Richardson was sent to check on a woman who was on a drug binge “for several days,” when she found the kitten. (Photo: iStock)
When Durham Region, Ont. police officer Beth Richardson entered the home of a drug user in January 2016, she left with a kitten that was cowering under a table in the house. Little did she know that she would then be charged with discreditable conduct.
Richardson was sent to check on a woman who was on a drug binge “for several days,” when she found the kitten. Believing that the kitten was abused and in danger, Richardson removed her from the home but didn’t document the incident, and didn’t notify her bosses that she had taken the cat.
The cat’s owners demanded that the kitten be returned and threatened to have her charged with theft. Once the kitten was returned, they decided not to go ahead with charges.
Though she wasn’t criminally charged, she was charged with a disciplinary offence for “removing a kitten from a residence without the owners’” knowledge or consent and also failing to notify her superiors. Richardson’s lawyer says she felt justified in taking the cat, because it looked, “filthy, smelled like smoke and looked like it hadn’t been fed.”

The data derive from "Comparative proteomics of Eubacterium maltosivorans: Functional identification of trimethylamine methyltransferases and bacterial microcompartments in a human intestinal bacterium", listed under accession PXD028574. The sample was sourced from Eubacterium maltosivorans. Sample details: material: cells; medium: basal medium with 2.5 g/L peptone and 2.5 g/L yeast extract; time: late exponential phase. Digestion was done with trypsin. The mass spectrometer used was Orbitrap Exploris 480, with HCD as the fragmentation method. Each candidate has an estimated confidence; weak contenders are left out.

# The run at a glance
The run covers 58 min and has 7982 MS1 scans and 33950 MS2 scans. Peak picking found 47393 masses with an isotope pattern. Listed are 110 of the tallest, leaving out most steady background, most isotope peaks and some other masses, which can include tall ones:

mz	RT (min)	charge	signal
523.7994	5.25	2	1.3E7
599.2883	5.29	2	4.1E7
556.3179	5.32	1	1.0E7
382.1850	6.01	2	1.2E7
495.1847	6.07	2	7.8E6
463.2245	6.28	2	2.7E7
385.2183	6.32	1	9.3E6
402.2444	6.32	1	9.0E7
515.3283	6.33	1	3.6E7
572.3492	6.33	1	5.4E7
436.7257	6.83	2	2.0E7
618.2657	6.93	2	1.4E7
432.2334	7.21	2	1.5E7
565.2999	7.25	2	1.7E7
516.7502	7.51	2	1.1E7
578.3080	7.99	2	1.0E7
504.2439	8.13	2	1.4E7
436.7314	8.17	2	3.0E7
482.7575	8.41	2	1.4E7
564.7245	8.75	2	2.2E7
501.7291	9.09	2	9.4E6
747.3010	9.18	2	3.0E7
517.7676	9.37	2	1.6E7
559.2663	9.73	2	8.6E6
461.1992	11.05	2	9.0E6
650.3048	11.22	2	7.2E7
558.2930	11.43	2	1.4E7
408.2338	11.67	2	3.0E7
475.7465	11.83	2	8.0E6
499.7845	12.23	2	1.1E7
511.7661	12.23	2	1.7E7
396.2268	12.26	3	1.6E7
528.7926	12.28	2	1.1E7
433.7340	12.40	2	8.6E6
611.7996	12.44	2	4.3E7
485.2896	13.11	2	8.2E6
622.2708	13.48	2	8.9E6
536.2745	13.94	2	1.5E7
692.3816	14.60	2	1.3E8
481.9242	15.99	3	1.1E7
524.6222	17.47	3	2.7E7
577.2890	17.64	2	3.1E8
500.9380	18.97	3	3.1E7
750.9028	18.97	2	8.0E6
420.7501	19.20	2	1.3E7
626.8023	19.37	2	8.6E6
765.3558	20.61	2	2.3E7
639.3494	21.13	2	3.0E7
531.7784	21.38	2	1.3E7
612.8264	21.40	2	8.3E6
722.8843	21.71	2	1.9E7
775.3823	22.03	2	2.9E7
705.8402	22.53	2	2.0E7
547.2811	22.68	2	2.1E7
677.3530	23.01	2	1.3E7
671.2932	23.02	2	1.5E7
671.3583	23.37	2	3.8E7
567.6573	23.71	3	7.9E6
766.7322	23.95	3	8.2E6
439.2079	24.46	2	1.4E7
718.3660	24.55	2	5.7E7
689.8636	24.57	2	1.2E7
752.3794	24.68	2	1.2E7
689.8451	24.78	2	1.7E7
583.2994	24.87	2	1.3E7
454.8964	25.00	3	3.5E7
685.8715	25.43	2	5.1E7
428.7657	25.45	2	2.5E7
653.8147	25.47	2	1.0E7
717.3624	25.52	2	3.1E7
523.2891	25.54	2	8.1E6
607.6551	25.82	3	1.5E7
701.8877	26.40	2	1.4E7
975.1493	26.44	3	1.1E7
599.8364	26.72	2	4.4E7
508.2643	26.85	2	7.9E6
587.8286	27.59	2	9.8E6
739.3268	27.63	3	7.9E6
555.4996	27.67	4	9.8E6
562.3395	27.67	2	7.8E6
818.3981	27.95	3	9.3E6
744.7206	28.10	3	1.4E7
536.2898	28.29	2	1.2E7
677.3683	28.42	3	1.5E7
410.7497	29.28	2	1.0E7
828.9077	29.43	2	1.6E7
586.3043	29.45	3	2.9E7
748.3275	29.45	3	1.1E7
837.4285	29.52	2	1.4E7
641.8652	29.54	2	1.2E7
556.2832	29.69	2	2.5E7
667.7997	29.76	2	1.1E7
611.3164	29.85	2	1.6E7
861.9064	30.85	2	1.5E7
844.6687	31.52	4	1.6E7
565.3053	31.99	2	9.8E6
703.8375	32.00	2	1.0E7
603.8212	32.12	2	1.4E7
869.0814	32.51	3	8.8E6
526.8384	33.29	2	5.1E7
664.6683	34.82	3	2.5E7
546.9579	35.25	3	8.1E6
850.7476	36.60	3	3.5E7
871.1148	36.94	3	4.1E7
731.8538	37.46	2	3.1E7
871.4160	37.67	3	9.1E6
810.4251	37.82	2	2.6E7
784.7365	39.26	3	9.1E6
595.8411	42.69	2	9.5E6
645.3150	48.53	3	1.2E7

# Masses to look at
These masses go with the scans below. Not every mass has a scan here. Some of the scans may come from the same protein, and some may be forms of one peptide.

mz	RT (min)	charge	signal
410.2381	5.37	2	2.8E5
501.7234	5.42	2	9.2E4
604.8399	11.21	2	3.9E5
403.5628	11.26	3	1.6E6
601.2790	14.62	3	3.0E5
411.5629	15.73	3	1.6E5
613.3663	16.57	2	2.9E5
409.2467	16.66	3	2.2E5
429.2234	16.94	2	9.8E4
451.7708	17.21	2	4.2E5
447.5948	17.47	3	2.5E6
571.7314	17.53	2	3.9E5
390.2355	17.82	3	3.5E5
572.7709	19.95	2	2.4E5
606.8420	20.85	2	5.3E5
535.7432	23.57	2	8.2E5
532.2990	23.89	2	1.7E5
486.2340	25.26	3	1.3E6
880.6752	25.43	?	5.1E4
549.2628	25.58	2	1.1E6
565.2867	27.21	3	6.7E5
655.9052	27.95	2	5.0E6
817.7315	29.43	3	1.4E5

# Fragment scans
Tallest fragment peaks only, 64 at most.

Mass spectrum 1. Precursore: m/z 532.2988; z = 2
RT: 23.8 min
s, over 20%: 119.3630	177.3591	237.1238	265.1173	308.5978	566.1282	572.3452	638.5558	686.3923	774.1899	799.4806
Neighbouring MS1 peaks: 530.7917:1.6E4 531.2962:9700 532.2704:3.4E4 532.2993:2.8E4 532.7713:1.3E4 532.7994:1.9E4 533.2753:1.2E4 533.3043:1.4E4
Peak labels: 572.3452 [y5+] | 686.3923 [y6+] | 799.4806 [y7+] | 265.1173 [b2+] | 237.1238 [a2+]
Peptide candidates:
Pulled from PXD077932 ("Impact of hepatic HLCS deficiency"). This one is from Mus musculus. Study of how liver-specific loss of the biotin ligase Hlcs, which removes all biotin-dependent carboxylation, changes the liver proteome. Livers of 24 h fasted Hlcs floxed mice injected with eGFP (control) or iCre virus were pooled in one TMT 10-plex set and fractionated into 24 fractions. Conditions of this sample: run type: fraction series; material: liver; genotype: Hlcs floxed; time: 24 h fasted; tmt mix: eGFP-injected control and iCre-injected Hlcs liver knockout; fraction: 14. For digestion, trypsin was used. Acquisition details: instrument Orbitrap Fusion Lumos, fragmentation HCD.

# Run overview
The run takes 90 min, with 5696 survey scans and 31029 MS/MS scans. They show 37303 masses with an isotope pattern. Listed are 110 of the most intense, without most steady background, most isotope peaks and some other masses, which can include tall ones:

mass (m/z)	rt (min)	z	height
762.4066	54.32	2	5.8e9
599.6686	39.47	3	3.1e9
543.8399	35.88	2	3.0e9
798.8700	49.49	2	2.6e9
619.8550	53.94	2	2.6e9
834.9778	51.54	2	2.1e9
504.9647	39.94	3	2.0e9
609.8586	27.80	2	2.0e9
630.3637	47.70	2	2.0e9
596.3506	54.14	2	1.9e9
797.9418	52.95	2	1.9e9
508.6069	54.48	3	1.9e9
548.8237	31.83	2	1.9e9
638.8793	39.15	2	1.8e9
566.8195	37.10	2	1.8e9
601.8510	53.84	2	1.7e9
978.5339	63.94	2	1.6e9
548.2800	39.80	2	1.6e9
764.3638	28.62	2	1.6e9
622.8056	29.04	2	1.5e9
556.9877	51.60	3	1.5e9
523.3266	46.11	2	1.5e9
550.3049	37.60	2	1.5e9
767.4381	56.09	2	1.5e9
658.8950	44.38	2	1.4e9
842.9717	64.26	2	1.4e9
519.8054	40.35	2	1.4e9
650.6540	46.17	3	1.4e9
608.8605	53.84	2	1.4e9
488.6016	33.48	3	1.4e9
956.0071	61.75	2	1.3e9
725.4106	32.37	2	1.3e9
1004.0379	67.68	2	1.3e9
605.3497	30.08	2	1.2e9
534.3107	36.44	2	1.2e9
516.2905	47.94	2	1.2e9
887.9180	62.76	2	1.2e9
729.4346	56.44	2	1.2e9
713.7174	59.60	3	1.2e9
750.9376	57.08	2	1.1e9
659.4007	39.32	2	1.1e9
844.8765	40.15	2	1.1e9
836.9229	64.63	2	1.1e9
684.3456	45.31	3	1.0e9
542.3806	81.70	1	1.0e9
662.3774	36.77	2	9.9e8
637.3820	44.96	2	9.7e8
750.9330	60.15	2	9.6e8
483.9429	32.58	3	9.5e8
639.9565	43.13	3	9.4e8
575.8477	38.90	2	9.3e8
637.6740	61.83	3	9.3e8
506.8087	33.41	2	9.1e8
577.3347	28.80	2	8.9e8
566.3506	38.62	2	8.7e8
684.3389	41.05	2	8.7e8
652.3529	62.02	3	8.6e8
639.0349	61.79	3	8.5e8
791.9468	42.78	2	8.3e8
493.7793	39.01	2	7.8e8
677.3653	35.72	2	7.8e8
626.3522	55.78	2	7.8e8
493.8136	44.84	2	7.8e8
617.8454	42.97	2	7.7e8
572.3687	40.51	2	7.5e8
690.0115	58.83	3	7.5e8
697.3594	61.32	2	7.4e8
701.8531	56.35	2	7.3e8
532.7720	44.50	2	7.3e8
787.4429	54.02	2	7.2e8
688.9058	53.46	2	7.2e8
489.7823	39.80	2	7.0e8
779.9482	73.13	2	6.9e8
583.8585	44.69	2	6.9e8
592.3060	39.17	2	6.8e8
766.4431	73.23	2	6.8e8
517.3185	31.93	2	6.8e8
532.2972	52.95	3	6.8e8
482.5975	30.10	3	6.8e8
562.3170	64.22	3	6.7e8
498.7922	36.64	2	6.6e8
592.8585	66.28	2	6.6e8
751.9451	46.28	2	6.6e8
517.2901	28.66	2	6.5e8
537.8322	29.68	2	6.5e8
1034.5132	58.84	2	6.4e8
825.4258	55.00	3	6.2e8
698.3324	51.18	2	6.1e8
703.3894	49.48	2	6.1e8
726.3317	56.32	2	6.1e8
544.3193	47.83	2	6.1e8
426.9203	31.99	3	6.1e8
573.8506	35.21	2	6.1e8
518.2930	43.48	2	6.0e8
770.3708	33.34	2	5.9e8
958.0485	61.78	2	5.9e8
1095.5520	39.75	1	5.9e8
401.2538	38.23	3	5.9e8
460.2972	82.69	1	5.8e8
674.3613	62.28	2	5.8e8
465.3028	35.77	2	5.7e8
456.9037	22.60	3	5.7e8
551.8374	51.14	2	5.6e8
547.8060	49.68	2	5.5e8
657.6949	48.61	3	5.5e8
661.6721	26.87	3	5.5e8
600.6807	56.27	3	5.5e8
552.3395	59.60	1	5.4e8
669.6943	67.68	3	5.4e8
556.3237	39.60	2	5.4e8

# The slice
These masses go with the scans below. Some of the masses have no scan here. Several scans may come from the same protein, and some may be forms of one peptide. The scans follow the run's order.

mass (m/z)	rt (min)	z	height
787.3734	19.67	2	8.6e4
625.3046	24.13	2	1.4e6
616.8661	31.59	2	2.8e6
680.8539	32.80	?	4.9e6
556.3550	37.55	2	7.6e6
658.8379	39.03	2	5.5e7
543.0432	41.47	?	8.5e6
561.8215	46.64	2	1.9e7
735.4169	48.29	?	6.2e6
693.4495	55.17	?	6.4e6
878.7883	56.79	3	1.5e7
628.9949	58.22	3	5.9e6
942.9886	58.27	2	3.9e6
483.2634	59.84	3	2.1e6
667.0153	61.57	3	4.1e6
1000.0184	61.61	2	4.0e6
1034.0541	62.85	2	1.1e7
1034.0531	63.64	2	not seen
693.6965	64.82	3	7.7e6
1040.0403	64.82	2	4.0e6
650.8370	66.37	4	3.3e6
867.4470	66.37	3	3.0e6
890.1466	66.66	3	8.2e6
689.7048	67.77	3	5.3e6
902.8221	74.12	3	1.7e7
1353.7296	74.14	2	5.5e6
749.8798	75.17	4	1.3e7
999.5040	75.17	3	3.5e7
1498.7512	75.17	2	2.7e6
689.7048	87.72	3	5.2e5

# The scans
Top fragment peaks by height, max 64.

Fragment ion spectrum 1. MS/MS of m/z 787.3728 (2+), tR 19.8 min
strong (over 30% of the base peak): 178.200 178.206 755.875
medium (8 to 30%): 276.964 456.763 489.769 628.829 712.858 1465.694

Richardson was charged, and could have been facing criminal charges as well, because in Canada the law says that animals are not sentient beings but rather possessions.
Canada has been criticized for not updating its animal cruelty laws, which makes it difficult to prosecute animal neglect and abuse but so far, attempts at modernizing federal animal protection laws have failed.
In light of the cat being the property of the drug user, Richardson is now forced to face a police tribunal to justify her actions.
However, she is not unsupported when she goes in front of the tribunal, as the group Animal Justice Canada is trying to intervene on Richardson’s behalf at the hearing. The group believes this is the first time that a police officer is being reprimanded for considering the well-being of an animal.
The group claims that Richardson did her duty and that this incident shouldn’t have been treated as “theft. In our view, Tia [the kitten] should not be viewed as simple property akin to a piece of furniture.”
Richardson’s disciplinary hearing is set to go ahead on Wednesday.